Satchmo at the Waldorf opened in San Francisco last Wednesday. I flew back to Florida’s Sanibel Island and my beloved Mrs. T early the next morning, having spent the preceding eleven days bouncing ceaselessly (if not altogether tirelessly) from coast to coast, opening Satchmo in Chicago and reviewing plays on Broadway.
I’m not quite done with Satchmo. Mrs. T and I drove to Sarasota on Saturday to review two shows and spend two weeks on Longboat Key. Today, though, I’m flying up to Chicago for a one-nighter, an appearance at a symposium that is part of the Court Theatre’s ongoing Louis Armstrong Festival. But I’ll return to Sarasota first thing Tuesday, and once I’m there, I’m there: no rehearsals, no opening nights, no receptions. For now, I’m done with Satchmo.
John Patrick Shanley, the author of Doubt, is currently rehearsing a new play in New York. He tweeted something about it the other day that caught my eye: “Prodigal Son is taking off, leaving me in the dust. Soon it won’t need me anymore. For a playwright, this kind of abandonment is a victory.” I’m starting to know what he means. A third production of Satchmo at the Waldorf opened in New Hampshire last Friday, but I wasn’t there, just as I won’t be there when the San Francisco production transfers to Colorado Springs in February. Satchmo now belongs to Lawrence E. Street, Barry Shabaka Henley, John Douglas Thompson, and the theater companies that are currently producing it. For better or worse, my first play now has a life of its own. It doesn’t need me anymore.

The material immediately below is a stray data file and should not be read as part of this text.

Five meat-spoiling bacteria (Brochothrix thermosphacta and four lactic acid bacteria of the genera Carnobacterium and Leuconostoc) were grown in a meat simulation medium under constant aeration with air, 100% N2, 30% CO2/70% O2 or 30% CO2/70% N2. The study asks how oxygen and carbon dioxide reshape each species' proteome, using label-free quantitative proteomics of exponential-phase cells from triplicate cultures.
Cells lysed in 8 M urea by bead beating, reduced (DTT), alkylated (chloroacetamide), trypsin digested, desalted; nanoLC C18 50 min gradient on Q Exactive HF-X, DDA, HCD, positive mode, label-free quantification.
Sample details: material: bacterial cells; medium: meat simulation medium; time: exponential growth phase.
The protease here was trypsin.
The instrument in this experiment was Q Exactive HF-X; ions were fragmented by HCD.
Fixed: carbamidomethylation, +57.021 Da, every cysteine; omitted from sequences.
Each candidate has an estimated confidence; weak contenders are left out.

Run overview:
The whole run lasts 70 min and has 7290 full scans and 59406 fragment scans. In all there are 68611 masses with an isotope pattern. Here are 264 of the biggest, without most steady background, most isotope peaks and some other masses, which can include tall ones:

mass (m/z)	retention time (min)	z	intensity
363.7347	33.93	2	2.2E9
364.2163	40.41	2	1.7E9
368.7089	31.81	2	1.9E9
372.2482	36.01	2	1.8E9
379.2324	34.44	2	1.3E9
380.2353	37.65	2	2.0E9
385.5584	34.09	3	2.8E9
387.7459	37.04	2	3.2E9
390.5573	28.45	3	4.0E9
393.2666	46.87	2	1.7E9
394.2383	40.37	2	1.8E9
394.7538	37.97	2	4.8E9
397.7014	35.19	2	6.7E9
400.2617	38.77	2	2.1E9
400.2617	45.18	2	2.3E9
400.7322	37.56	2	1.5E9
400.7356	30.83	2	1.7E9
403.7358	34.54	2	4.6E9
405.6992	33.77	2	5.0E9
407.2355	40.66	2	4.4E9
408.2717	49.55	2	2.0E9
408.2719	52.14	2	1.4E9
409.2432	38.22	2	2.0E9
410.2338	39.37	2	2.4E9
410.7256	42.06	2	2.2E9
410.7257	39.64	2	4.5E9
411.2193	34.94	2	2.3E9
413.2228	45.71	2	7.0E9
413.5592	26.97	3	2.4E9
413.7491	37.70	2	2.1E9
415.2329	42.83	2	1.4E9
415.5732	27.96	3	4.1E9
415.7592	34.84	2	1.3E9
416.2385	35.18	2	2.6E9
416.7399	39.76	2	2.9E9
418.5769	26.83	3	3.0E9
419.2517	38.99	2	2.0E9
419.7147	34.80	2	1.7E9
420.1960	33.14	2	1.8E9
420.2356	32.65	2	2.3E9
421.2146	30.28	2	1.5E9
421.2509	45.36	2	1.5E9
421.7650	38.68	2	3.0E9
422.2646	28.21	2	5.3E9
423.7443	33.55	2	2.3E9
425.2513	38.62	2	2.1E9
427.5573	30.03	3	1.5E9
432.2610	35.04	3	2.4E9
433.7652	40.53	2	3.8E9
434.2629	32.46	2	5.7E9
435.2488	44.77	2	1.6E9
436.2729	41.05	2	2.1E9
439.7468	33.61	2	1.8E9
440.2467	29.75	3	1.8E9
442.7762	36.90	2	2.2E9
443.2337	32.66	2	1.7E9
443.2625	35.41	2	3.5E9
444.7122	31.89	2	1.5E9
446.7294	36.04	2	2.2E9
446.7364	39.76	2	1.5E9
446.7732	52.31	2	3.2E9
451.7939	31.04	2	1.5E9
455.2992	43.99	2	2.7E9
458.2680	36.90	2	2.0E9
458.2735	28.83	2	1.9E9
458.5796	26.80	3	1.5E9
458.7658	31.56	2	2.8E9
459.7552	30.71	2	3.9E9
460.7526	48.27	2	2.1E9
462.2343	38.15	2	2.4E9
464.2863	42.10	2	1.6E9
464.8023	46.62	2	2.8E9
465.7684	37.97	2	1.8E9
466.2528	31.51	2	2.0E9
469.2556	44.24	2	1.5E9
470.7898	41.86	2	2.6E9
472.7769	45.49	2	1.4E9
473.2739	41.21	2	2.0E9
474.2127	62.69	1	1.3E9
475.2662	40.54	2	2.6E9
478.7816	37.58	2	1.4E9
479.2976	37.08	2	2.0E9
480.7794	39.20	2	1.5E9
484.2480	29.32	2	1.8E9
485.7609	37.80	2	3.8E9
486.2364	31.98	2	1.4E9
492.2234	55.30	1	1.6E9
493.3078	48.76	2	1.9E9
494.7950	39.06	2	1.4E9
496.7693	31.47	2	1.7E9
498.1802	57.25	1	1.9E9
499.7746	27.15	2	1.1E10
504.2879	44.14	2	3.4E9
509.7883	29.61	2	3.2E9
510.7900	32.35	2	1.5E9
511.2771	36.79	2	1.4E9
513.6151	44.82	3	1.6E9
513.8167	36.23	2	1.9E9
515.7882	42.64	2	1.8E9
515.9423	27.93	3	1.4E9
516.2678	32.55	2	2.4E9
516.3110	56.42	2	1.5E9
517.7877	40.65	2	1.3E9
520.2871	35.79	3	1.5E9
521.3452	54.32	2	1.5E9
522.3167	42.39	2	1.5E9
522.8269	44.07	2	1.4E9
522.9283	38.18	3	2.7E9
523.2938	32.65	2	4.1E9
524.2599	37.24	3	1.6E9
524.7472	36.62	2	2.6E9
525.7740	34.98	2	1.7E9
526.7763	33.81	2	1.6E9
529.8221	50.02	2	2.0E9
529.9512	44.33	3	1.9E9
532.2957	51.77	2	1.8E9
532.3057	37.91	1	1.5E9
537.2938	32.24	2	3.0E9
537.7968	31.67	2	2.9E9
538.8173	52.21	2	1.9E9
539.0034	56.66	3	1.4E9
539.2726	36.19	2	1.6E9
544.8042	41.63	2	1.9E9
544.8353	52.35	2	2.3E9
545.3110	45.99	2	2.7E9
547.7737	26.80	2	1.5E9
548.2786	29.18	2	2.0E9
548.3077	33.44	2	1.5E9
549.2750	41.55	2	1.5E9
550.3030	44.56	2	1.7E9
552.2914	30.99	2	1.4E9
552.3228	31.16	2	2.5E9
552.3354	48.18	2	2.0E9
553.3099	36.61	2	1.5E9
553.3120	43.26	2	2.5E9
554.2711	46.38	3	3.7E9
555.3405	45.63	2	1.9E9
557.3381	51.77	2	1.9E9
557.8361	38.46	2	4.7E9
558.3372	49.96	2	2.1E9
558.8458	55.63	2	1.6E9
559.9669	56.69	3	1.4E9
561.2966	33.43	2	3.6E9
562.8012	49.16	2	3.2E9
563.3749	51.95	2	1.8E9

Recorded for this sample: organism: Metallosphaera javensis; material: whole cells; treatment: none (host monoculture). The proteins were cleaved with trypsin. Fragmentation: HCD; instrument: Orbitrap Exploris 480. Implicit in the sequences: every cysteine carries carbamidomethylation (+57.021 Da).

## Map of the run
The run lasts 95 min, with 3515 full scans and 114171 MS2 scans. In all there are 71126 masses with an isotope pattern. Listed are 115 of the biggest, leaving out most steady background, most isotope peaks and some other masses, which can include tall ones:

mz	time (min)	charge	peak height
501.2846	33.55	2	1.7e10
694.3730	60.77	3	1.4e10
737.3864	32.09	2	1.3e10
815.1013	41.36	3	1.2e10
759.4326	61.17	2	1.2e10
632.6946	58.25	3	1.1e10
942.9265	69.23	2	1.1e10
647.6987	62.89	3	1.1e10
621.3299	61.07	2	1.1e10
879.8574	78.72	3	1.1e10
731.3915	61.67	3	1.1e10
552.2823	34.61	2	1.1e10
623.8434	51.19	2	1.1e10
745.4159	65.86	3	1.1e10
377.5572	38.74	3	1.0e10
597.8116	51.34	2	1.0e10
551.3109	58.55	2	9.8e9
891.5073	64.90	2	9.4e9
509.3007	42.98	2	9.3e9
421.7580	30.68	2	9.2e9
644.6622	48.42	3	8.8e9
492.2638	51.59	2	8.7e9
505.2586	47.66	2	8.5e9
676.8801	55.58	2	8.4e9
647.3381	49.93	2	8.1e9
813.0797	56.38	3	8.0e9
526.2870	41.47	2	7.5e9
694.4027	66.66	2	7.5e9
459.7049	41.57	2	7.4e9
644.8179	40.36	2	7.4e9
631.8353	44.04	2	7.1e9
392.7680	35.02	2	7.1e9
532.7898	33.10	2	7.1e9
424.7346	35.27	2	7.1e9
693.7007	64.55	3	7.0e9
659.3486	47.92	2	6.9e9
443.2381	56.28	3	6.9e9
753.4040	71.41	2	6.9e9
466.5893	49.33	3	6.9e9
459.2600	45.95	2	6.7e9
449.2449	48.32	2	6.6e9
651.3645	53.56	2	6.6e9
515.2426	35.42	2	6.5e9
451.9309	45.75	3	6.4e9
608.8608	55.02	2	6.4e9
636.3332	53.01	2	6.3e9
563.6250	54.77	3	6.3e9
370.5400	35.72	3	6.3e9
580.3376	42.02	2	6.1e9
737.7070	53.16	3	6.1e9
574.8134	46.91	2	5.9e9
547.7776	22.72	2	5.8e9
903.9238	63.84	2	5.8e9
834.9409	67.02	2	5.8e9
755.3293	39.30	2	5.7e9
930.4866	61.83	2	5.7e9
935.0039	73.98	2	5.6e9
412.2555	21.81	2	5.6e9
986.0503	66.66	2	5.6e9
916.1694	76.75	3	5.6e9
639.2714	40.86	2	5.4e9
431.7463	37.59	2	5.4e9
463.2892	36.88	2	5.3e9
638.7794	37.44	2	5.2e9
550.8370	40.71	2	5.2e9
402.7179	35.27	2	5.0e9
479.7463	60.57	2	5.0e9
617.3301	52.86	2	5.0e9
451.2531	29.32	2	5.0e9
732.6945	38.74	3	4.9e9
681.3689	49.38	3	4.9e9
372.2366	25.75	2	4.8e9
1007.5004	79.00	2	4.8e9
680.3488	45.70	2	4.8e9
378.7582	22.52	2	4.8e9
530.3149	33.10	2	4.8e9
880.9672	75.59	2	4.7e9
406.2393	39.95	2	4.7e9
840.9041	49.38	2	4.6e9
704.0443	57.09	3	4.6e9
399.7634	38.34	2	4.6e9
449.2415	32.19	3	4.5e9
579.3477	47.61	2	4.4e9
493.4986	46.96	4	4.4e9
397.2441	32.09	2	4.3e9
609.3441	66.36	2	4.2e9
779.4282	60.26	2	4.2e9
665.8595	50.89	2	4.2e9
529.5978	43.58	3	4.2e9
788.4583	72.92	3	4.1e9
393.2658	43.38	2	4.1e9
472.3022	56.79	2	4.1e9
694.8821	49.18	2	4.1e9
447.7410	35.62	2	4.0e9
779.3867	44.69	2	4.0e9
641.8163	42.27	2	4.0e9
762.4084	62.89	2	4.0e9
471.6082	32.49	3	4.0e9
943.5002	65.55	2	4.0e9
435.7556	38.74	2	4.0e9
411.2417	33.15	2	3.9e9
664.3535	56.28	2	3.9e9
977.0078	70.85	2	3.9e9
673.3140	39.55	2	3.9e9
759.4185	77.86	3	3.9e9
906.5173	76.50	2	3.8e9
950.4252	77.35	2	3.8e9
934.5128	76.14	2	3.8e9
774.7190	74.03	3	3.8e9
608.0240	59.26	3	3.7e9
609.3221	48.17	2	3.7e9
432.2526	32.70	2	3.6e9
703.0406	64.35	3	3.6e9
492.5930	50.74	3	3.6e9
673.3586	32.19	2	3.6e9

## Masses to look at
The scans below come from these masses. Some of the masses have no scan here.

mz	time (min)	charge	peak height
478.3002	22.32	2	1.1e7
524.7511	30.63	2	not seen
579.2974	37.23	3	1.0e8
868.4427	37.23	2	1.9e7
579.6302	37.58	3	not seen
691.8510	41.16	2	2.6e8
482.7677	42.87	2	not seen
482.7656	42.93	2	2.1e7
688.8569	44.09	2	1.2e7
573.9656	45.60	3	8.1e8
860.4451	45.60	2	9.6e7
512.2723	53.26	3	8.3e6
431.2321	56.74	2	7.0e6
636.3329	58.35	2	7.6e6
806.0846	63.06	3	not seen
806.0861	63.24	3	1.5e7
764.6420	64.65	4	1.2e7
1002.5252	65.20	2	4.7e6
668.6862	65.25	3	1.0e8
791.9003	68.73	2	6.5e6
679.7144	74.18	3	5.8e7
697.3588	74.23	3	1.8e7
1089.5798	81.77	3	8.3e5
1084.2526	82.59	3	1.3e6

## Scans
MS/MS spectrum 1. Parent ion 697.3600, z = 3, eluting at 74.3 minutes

It feels strange to leave Satchmo behind, but it’s also something of a relief. Even when it goes well—perhaps especially when it goes well—opening a show out of town can be a lonely business. To be sure, I have old friends in Chicago and San Francisco who were kind enough to keep me company there, and I also love the wonderful new friends that I’ve made at American Conservatory Theater and the Court. Yet I missed Mrs. T fiercely during my long trek through the time zones, and by the time it was over, I was bone-tired of living out of a carry-on bag and never being quite sure when to go to bed.
I guess I’m too old—and too happily married—to fully embrace the way of life about which Bruce Cockburn sings in “Life Short Call Now,” one of the saddest songs I know:
Billboards promise paradise
And tattoos “done while you wait”
Possible futures all laid out
On the sweeping curve of the interstate
Got no city, got no land
Got no lover, got no wife
How many ways to say goodbye
Can one man fit in a nomad life?
Am I going to miss Satchmo at the Waldorf? I already do. How could I not? A playwright friend of mine accompanied me to opening night in San Francisco, and as I stood next to her at the party after the show, sipping champagne and thanking everybody in sight, I whispered in her ear, “I’m feeling a bit of post-partum depression.” She squeezed my hand sympathetically. I knew she knew how I felt. You become habituated to a steady flow of adrenalin when you’re rehearsing a play. Once it stops, the blues often set in—but they usually go away before long.
Satchmo and I will be getting together again when I direct it for Palm Beach Dramaworks in May. Until then, I’ll be busy living my real life. It’s about time.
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Bruce Cockburn sings “Life Short Call Now”: